A majority of otherwise healthy individuals currently are regularly taking herbal medications. This may be with multivitamins and or the usual heart or blood pressure etc medications. I myself regularly take glucoseamine and multivitamins. Although many associate these herbs with being more natural with less side effects than pharmaceutically manufactured prescription medications that is not actually true. Especially in the high doses frequently taken these herbs can thin the blood preventing clotting, prevent healing after surgery, have dangerous interactions with medications given at surgery etc. I have personally had to cancel surgery in the middle of an operation because of bleeding that could not be stopped because the patient took goldenseal or high doses of vitamin E within a few days of surgery without telling me. Vitamin E especially in high doses dramatically thins the blood.
Here is a list of commonly used herbal medications and their associated problems:
This common herb reduces atherosclerosis and blood pressure through its anticholesterolemic and blood vessel dilating effects. However, its active ingredient, allicin, prevents platelet aggregation and increases the risk of bleeding during and after surgery. A case of spontaneously bleeding in the brain from garlic use has been reported.
This popular herb is taken for dizziness, pain on walking due to peripheral vascular disease, sexual dysfunction, dementia and memory improvement/loss. Gingko prevents platelet activation which increases the risk of bleeding during and after surgery. There have been reports of spontaneous bleeding in the eyeball and the brain caused by its use.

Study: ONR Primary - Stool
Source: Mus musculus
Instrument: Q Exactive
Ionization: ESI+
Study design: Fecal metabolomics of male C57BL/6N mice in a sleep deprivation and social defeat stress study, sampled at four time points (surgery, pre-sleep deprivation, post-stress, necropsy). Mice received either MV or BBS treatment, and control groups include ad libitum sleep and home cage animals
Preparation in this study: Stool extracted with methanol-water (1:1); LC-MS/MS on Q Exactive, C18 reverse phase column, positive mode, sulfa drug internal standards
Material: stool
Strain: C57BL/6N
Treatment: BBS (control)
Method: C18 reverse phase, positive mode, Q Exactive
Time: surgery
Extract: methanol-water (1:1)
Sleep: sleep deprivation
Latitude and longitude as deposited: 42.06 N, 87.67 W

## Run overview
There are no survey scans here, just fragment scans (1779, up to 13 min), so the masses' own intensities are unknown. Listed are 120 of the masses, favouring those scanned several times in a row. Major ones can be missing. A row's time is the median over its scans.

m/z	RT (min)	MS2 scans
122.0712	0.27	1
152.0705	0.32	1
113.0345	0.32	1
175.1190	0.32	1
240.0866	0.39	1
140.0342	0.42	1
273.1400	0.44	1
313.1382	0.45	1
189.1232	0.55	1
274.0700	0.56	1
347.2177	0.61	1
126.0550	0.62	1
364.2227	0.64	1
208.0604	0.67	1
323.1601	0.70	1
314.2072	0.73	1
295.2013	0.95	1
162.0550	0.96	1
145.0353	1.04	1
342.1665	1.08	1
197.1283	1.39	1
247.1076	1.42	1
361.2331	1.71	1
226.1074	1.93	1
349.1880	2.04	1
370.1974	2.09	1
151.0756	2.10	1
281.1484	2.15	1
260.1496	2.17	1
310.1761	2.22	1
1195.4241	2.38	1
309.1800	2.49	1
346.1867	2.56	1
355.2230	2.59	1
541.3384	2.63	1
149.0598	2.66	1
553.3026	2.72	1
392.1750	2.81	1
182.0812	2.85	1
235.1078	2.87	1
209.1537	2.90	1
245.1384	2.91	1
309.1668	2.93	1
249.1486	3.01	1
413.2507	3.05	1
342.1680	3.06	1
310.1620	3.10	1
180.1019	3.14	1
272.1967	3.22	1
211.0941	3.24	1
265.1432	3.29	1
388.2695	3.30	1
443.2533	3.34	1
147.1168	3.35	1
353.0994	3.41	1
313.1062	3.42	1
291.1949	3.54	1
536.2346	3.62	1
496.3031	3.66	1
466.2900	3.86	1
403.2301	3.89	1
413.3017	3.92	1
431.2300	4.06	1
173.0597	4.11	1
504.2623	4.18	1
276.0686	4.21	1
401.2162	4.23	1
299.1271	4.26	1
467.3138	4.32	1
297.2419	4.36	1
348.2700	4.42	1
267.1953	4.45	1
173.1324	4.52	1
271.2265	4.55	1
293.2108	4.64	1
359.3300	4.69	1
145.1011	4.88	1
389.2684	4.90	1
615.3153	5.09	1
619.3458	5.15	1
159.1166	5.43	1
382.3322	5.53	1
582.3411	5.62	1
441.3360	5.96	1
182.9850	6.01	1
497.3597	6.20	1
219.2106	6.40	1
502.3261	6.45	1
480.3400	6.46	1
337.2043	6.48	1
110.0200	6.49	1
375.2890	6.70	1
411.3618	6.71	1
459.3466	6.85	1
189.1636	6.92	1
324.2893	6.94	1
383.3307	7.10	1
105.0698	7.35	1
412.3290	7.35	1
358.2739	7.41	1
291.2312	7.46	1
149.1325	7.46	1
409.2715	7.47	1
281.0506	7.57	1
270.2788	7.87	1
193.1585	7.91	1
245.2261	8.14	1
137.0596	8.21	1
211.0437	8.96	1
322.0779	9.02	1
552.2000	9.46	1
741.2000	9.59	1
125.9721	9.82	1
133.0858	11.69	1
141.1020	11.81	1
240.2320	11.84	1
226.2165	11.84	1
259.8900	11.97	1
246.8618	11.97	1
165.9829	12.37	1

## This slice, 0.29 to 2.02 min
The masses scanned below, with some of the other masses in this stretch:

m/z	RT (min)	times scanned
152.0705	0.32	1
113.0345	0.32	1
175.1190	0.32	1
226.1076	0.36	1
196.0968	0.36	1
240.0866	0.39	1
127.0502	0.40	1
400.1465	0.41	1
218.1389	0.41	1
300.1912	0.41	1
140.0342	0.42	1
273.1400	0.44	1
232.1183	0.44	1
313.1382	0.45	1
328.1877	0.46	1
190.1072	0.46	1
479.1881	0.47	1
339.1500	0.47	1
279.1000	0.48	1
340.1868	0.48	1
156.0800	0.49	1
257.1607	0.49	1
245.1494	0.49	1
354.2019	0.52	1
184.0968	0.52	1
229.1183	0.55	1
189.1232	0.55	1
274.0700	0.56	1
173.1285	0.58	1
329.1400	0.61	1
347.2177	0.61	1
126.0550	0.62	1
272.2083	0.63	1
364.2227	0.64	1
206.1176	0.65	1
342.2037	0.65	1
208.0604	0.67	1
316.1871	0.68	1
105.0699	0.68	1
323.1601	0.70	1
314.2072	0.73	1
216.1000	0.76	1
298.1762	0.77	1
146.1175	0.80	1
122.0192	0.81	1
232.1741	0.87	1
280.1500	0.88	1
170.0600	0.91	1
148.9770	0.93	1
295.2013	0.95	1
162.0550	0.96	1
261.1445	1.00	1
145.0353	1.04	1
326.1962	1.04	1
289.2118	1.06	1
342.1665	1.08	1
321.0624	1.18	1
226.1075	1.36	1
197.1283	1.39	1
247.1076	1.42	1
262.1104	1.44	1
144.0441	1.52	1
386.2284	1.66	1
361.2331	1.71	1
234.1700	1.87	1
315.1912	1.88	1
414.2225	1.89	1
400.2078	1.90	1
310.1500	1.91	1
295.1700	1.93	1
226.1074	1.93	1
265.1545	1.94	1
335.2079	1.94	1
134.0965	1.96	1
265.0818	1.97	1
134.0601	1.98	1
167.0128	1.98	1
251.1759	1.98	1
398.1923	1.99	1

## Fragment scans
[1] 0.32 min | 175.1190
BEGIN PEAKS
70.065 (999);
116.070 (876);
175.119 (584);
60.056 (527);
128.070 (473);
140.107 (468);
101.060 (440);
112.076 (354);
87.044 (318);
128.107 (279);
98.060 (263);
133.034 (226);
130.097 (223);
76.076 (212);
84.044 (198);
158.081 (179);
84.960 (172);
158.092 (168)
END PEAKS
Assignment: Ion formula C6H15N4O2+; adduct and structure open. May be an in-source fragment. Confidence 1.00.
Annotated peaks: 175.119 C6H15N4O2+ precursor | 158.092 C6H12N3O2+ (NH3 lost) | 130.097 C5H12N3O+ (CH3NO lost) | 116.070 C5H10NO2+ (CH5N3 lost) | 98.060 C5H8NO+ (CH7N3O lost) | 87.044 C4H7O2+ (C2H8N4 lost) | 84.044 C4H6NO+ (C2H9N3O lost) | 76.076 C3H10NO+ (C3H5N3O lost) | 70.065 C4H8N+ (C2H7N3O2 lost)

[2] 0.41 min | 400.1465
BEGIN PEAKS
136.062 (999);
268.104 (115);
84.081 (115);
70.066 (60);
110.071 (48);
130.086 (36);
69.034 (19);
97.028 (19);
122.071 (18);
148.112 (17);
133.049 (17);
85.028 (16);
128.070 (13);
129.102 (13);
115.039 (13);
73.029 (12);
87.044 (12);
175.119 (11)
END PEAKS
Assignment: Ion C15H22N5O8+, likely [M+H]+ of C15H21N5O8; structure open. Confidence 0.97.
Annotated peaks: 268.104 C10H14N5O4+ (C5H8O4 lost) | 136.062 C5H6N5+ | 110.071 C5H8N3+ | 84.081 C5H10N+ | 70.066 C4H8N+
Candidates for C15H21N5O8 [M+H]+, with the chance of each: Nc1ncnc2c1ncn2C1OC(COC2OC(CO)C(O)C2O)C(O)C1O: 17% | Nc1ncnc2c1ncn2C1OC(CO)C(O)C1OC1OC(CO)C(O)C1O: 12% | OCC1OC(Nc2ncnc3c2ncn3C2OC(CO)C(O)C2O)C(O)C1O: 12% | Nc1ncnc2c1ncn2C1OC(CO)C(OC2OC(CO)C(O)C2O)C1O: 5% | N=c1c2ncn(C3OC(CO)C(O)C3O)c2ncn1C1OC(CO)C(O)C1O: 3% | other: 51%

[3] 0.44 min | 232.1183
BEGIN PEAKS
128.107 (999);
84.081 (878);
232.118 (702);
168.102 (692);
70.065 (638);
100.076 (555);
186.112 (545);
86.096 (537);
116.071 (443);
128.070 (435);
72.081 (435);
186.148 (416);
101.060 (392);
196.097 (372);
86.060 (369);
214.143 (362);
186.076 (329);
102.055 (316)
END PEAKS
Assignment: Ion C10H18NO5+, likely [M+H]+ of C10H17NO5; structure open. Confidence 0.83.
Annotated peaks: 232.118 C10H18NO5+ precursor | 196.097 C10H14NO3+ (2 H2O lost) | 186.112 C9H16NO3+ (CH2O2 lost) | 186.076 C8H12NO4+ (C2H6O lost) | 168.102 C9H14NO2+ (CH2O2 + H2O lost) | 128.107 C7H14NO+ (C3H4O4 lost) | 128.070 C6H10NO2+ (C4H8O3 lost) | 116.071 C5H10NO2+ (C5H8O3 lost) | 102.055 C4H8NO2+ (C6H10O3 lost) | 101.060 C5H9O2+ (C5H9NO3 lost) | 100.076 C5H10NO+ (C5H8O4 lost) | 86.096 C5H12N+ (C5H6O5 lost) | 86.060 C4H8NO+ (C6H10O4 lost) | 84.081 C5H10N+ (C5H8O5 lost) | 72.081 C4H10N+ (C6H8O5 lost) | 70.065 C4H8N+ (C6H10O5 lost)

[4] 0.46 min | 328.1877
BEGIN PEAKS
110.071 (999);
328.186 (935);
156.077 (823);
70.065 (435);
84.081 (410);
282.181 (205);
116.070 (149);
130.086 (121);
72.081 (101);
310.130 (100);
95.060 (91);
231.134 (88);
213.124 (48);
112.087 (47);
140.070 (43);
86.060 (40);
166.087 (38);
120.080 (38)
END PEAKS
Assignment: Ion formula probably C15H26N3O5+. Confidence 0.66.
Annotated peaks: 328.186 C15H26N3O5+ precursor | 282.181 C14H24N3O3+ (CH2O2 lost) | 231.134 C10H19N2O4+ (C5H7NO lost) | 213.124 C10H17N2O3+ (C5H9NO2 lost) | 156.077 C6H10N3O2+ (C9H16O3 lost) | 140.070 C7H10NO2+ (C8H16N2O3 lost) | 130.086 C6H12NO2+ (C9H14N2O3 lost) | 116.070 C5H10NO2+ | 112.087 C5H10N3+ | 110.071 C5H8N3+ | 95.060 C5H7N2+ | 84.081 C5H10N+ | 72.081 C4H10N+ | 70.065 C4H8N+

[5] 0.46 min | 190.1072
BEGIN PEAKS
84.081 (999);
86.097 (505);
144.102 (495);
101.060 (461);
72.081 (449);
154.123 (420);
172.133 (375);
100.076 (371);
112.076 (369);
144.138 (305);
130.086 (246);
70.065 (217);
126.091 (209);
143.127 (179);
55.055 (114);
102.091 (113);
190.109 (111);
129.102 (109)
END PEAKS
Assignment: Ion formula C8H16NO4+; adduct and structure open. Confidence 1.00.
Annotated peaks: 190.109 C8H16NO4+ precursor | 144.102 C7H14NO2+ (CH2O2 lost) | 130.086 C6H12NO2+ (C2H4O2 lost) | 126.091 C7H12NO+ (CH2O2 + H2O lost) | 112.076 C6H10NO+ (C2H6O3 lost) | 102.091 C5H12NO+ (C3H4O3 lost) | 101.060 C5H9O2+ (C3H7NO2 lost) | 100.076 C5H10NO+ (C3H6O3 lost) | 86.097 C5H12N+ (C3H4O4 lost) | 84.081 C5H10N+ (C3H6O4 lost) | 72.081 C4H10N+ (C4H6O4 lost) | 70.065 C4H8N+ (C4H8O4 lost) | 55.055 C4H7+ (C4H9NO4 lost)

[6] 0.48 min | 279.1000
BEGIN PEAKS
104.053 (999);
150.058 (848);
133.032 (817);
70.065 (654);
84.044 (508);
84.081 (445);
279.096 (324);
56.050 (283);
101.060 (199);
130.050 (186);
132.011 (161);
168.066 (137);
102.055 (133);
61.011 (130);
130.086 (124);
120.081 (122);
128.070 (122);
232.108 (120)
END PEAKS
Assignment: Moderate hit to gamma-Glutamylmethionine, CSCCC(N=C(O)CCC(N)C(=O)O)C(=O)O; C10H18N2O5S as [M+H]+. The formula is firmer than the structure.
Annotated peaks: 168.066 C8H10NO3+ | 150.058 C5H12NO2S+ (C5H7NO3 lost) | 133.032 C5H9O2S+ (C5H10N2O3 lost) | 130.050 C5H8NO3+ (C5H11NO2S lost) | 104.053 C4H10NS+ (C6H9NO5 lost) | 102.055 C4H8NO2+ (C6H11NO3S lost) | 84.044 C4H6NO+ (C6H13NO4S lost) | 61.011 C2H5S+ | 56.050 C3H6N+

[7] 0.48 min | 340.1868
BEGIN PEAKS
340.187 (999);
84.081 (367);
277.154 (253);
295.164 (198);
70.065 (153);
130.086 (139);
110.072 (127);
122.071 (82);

Popular in Asia, this herb has been used to treat stress and imbue virility. Ginsenosides block platelet aggregation and prolong blood coagulation time. High blood pressure, vomiting, nose bleeds, and Stevens-Johnson syndrome have also been documented with this herb. Finally, ginseng has the potential to cause low blood sugar and should be avoided in diabetics. This can be especially problematic in surgery patients who routinely do not eat for many hours before surgery. potentially leading to labile glucose levels intraoperatively, especially because preoperative patients have been fasting. Ginseng has been ascribed responsibility for one death when it was combined with ma huang. I had a patient who developed hematomas (collections of blood under the skin) because of ginseng use around the time of surgery that I was not informed about.
This fragrant herb has been prescribed for dizziness, motion sickness, nausea, and vomiting associated with pregnancy. It can increase the time it takes for blood to clot after a cut.
Used to treat migraine headaches, feverfew acts to inhibit serotonin release and inhibit prostaglandin production. It also hampers blood coagulation. Feverfew may induce withdrawal symptoms if abruptly discontinued. These symptoms consist of nervousness, tension, headaches, insomnia, stiffness, joint pain, and tiredness. The amount taken needs to be slowly tapered down prior to surgery in order to avoid withdrawal symptoms.
This diverse herb, made from the plant Piper methysticum, has been used as to treat anxiety, for gonorrhea treatment, and for certain skin disorders. It depresses the central nervous system and increases the effect of medications given during surgery such as valium or versed. It also can cause blood vessel dilation with decreased heart function leading to low blood pressure.
St. John’s Wort
This ubiquitous herb is also known as hypericum perforatum and is used to treat mild to major depression, anxiety, and sleep disorders. Its action on nerves increases the effect of local anesthetics and medicines given to relax a patient at surgery. It also increases the metabolism of prescribed medications including blood thinners, anti-rejection medications for transplant patients, calcium channel blockers used for high blood pressure and the heart medication digoxin so the blood levels decrease and the medications become less effective at their usual doses. It can result in skin photosensitivity which is particularly problematic in patients undergoing laser treatments of the skin.